Ancient Greece’s Undying Legacy of Stoicism

Stoicism as a philosophy that emerged from Ancient Greece has shown a stunning record of endurance throughout the centuries. Its components have universal and long-lasting value and stand as testament to the intellectual maturity of Ancient Athens at the time. Championing rationality and virtue, Stoicism stood as a natural outgrowth of early Western civilization which was characterized by freedom and encouraged the merits of individual inquiry.

The Stoics prized both a realistic and a moral way of living. They believed in tempering one’s emotional fluctuations by instead of “leaning in” to the turbulence of emotions to “lean out” and learn to look at things with a detached, remote perspective that kept one coolly aloof from the issue at hand, allowing one to analyze and problem-solve with a clear head and in a rational manner.

The Greek Stoic Epictetus was adamant that man was in control of only one thing and that one thing was his own individual will. This was a logical observation, uncovered by deductive reasoning. All that man could definitively exercise his own powers over, and sway the outcome of, was his own behavior and his own sense of purpose. This particular teaching contained strong ethical overtones. One could say that it urged responsibility for one’s action, a process of claiming that strengthened the identities of individuals. Interestingly, rationality and morality came tightly trussed in the Stoic tradition.

What the Stoic dependence on logic revealed was that there was a purposeful ordering of the cosmos and by implication, suggested that that underlying order had meaning. Perceptual experience was the ultimate road to truth and knowledge, according to the Stoics. This perspective broke in tradition from earlier modes of belief that would have thrown up their hands in reaction to the prospect of trying to find a so-called “underlying order” to the world.

Stoicism, after all, was a breath of fresh, modern air relative to earlier mythical or superstitious beliefs. As a philosophical discipline, its tenants of logic and rationality were the undeniable contributors to modern science, physics, epistemology, metaphysics, etc. The idea, emergent from Stoicism, that the natural world could be interpreted and heavily analyzed was relatively new for the time. Importantly, this sort of cultural shift in thinking was a bit like man’s conquering of ever-mystifying Nature. Broadly speaking, it was something like the masculine ethos of hard-edged abstract, scientific inquiry that had prevailed over the feminine ethos of messy, turbulent Nature.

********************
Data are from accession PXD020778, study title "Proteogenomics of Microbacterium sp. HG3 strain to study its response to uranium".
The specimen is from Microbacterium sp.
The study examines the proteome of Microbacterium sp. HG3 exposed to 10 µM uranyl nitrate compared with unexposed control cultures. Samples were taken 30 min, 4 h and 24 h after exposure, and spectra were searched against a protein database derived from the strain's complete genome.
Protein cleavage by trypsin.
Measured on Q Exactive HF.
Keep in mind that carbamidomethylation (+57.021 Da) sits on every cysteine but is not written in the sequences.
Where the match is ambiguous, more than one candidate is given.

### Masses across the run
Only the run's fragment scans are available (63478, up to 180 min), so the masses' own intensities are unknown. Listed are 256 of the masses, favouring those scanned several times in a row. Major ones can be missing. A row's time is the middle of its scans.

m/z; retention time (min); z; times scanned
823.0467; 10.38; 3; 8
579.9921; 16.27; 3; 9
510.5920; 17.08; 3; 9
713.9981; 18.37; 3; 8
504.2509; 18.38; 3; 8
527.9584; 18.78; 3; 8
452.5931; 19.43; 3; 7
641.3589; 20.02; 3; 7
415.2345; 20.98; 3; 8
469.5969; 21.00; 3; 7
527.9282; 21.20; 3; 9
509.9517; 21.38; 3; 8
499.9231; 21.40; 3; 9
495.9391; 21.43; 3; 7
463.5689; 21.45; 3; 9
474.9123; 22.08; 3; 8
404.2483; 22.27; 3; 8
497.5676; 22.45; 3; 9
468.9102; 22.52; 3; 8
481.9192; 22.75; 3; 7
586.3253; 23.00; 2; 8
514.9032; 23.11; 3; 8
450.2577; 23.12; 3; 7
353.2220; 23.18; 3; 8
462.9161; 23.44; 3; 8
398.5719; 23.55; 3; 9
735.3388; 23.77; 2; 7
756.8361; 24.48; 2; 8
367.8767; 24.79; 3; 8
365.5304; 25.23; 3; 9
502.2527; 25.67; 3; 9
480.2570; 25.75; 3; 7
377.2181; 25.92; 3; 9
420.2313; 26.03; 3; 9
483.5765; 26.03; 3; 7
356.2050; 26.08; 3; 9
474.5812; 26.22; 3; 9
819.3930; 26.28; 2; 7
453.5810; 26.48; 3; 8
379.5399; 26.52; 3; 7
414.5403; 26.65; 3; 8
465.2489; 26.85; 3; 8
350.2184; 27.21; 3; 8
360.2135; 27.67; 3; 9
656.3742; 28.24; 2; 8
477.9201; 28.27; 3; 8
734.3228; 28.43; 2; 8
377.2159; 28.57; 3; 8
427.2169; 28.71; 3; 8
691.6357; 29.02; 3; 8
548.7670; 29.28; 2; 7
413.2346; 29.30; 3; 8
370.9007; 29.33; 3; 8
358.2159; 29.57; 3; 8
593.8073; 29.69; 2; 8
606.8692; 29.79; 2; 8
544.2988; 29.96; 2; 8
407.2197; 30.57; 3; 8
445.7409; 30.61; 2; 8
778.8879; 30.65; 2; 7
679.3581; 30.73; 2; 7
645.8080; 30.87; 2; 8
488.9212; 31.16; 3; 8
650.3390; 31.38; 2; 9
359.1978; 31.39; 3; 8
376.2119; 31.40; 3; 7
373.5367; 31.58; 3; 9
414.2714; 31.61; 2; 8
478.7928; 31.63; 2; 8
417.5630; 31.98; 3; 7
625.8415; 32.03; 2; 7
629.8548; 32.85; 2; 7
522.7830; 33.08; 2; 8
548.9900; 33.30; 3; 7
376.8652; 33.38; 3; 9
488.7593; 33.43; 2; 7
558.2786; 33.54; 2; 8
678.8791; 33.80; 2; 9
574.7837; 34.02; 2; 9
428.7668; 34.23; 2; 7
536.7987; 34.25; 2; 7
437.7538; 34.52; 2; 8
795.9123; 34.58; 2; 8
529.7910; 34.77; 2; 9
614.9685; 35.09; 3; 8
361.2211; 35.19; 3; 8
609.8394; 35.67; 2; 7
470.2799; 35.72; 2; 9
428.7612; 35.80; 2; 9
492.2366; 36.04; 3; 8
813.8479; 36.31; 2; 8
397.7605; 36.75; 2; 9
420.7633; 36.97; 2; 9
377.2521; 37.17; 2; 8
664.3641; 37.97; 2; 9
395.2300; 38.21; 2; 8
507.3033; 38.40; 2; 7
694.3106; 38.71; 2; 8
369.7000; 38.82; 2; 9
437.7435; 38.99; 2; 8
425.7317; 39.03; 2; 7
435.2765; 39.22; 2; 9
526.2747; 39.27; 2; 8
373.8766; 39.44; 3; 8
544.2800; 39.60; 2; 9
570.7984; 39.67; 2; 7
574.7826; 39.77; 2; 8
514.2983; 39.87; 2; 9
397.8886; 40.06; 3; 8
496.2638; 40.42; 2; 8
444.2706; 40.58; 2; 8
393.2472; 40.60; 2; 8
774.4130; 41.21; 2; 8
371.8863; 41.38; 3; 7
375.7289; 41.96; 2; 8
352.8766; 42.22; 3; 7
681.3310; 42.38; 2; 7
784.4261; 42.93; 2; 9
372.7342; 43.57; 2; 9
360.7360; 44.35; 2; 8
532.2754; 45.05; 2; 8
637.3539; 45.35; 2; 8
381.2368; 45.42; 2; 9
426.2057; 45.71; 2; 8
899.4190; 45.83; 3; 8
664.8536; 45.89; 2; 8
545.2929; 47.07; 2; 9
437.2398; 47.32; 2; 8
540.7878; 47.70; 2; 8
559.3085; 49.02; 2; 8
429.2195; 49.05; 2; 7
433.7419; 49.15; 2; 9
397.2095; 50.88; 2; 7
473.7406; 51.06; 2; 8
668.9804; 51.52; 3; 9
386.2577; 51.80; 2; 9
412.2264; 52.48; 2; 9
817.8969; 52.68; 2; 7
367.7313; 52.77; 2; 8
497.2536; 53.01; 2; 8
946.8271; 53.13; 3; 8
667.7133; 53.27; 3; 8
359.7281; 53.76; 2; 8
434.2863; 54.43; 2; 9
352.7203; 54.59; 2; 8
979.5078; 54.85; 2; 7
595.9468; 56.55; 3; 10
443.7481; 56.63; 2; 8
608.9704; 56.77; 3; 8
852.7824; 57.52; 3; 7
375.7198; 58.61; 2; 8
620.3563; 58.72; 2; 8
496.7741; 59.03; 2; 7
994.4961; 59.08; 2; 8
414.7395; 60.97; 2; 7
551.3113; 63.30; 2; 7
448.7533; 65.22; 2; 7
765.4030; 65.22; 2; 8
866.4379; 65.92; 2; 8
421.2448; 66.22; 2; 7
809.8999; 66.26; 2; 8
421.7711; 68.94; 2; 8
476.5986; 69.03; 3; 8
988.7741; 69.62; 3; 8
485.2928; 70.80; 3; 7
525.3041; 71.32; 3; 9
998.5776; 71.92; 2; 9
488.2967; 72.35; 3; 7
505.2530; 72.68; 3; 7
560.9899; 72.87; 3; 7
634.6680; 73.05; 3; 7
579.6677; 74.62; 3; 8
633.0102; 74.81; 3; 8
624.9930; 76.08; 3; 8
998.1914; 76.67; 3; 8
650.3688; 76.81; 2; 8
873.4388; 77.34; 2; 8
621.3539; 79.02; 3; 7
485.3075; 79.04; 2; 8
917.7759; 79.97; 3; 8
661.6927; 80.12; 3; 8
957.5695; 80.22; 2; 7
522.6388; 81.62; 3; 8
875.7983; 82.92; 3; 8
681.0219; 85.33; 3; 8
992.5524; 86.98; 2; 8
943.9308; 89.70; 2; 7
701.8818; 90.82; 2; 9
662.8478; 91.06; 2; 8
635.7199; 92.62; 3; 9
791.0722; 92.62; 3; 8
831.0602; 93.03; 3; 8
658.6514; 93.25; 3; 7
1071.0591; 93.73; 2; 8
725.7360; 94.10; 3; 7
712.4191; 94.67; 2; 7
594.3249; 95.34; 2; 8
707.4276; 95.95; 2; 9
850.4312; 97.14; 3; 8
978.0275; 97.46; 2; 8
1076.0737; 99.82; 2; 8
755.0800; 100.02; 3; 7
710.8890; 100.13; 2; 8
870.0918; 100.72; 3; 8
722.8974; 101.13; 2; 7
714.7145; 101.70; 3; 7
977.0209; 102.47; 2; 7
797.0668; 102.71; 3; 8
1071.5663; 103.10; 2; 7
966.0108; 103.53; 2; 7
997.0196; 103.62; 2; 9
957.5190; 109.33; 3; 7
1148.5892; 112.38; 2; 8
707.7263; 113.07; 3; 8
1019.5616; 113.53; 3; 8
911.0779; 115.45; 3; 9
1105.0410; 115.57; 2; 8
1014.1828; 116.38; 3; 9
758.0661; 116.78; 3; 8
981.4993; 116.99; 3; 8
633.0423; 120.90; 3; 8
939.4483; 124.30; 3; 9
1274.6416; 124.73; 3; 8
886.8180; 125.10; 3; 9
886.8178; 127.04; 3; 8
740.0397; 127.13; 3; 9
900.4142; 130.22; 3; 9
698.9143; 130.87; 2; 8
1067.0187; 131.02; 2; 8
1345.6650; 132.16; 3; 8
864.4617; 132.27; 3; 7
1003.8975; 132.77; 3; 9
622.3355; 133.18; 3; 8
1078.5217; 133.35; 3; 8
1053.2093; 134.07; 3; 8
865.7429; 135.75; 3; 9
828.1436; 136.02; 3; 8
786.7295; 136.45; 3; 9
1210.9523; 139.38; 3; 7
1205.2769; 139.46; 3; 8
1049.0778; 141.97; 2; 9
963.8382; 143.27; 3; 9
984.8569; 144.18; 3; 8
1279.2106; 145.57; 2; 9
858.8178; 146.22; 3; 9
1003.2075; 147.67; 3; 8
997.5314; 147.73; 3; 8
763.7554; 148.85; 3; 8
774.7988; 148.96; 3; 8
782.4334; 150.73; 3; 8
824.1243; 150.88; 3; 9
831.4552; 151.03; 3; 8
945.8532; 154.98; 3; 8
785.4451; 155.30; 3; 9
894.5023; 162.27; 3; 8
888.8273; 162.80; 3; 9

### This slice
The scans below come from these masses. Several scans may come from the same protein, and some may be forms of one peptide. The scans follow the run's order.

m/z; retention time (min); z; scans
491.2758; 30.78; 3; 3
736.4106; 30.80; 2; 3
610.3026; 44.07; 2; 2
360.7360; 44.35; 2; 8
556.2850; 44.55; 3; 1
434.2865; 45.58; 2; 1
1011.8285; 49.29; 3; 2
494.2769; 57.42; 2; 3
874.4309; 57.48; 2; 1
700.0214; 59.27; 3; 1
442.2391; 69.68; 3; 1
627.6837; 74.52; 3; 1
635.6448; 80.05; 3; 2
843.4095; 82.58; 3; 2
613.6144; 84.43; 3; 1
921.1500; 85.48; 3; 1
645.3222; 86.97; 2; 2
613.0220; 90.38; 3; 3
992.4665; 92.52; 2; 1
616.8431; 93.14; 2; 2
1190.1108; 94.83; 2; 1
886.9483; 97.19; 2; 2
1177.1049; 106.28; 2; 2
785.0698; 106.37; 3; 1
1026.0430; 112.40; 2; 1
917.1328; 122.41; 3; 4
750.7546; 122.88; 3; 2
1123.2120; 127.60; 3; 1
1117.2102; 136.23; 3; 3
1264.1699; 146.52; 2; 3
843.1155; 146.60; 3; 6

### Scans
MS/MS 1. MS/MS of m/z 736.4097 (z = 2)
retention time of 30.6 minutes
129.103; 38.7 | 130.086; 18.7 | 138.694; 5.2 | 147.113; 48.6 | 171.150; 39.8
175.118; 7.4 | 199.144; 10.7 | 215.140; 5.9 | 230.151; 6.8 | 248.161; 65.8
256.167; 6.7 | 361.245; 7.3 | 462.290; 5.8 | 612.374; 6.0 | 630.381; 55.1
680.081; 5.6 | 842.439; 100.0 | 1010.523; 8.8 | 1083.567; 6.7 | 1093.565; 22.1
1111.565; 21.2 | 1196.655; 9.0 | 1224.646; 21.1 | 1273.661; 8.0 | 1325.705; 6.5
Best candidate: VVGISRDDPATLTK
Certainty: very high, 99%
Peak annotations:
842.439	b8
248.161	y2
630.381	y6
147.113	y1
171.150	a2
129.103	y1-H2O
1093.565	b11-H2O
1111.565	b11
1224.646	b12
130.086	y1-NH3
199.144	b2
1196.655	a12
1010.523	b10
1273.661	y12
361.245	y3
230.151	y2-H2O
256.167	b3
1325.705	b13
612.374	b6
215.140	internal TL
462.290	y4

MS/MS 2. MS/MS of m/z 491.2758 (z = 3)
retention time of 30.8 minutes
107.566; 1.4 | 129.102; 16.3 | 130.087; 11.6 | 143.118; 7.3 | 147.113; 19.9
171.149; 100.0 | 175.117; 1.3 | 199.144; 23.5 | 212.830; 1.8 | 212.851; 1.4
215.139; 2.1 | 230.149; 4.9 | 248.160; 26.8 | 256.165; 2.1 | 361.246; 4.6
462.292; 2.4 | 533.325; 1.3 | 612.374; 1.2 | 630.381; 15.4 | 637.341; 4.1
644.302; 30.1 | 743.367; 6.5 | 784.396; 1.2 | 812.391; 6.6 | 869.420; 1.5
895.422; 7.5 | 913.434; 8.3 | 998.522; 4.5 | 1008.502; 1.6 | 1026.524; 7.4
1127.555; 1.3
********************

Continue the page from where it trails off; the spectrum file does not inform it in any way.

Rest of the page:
The rationality the Stoics so prized was witnessed in the envyingly placid manner in which they confronted problems. They preferred an excessively realistic and cool-headed assessment of things. When something bad happened to them, they did not try to avoid it but rather, to respond to the situation with a calm and collected cognitive approach. They advocated always finding “the truth in the matter” and in preserving a tranquility above all else.

Due to their belief in the primacy of the human mind, the Stoics maintained an adamant conviction that one’s cognitive faculties were essentially man’s salvation. They were the keys to a meaningful life and promised an airy freedom of the mind that was severed from one’s material circumstances.

Interestingly, rationality and virtue came bound together in the Stoic tradition. To the Stoics, moral goodness could be achieved by closely adhering to rationality which itself was the product of a perfectly and divinely ordered world. There is a clear, linear ordering here: Virtue stemmed from living in accordance with rational presuppositions while rationality of the mind stemmed from the seeming rationality of Nature (a new cultural concept for the time). And from this conception of virtue stemmed also the notion of duty — or the obligation one should feel to strive towards virtue at the expense of pleasure (what was a far easier and more passive endeavor).

The Stoics placed a high priority on maintaining a tranquility of the mind, on working to keep the mind cleansed of volatile emotional energies. They wanted to make human existence easier, in a sense, in a way that seemed paradoxical set alongside the simultaneous Stoic principle of asceticism — or self-denial. What the Stoics believed, however, was that this self-denial actually made one’s life easier in the long-run. Importance was placed on the idea of a meaningful life as opposed to short-term gratification. The holistic sensibilities of the Greeks likely nurtured the beginnings of this new shift into behaving for the benefit of the long-term picture.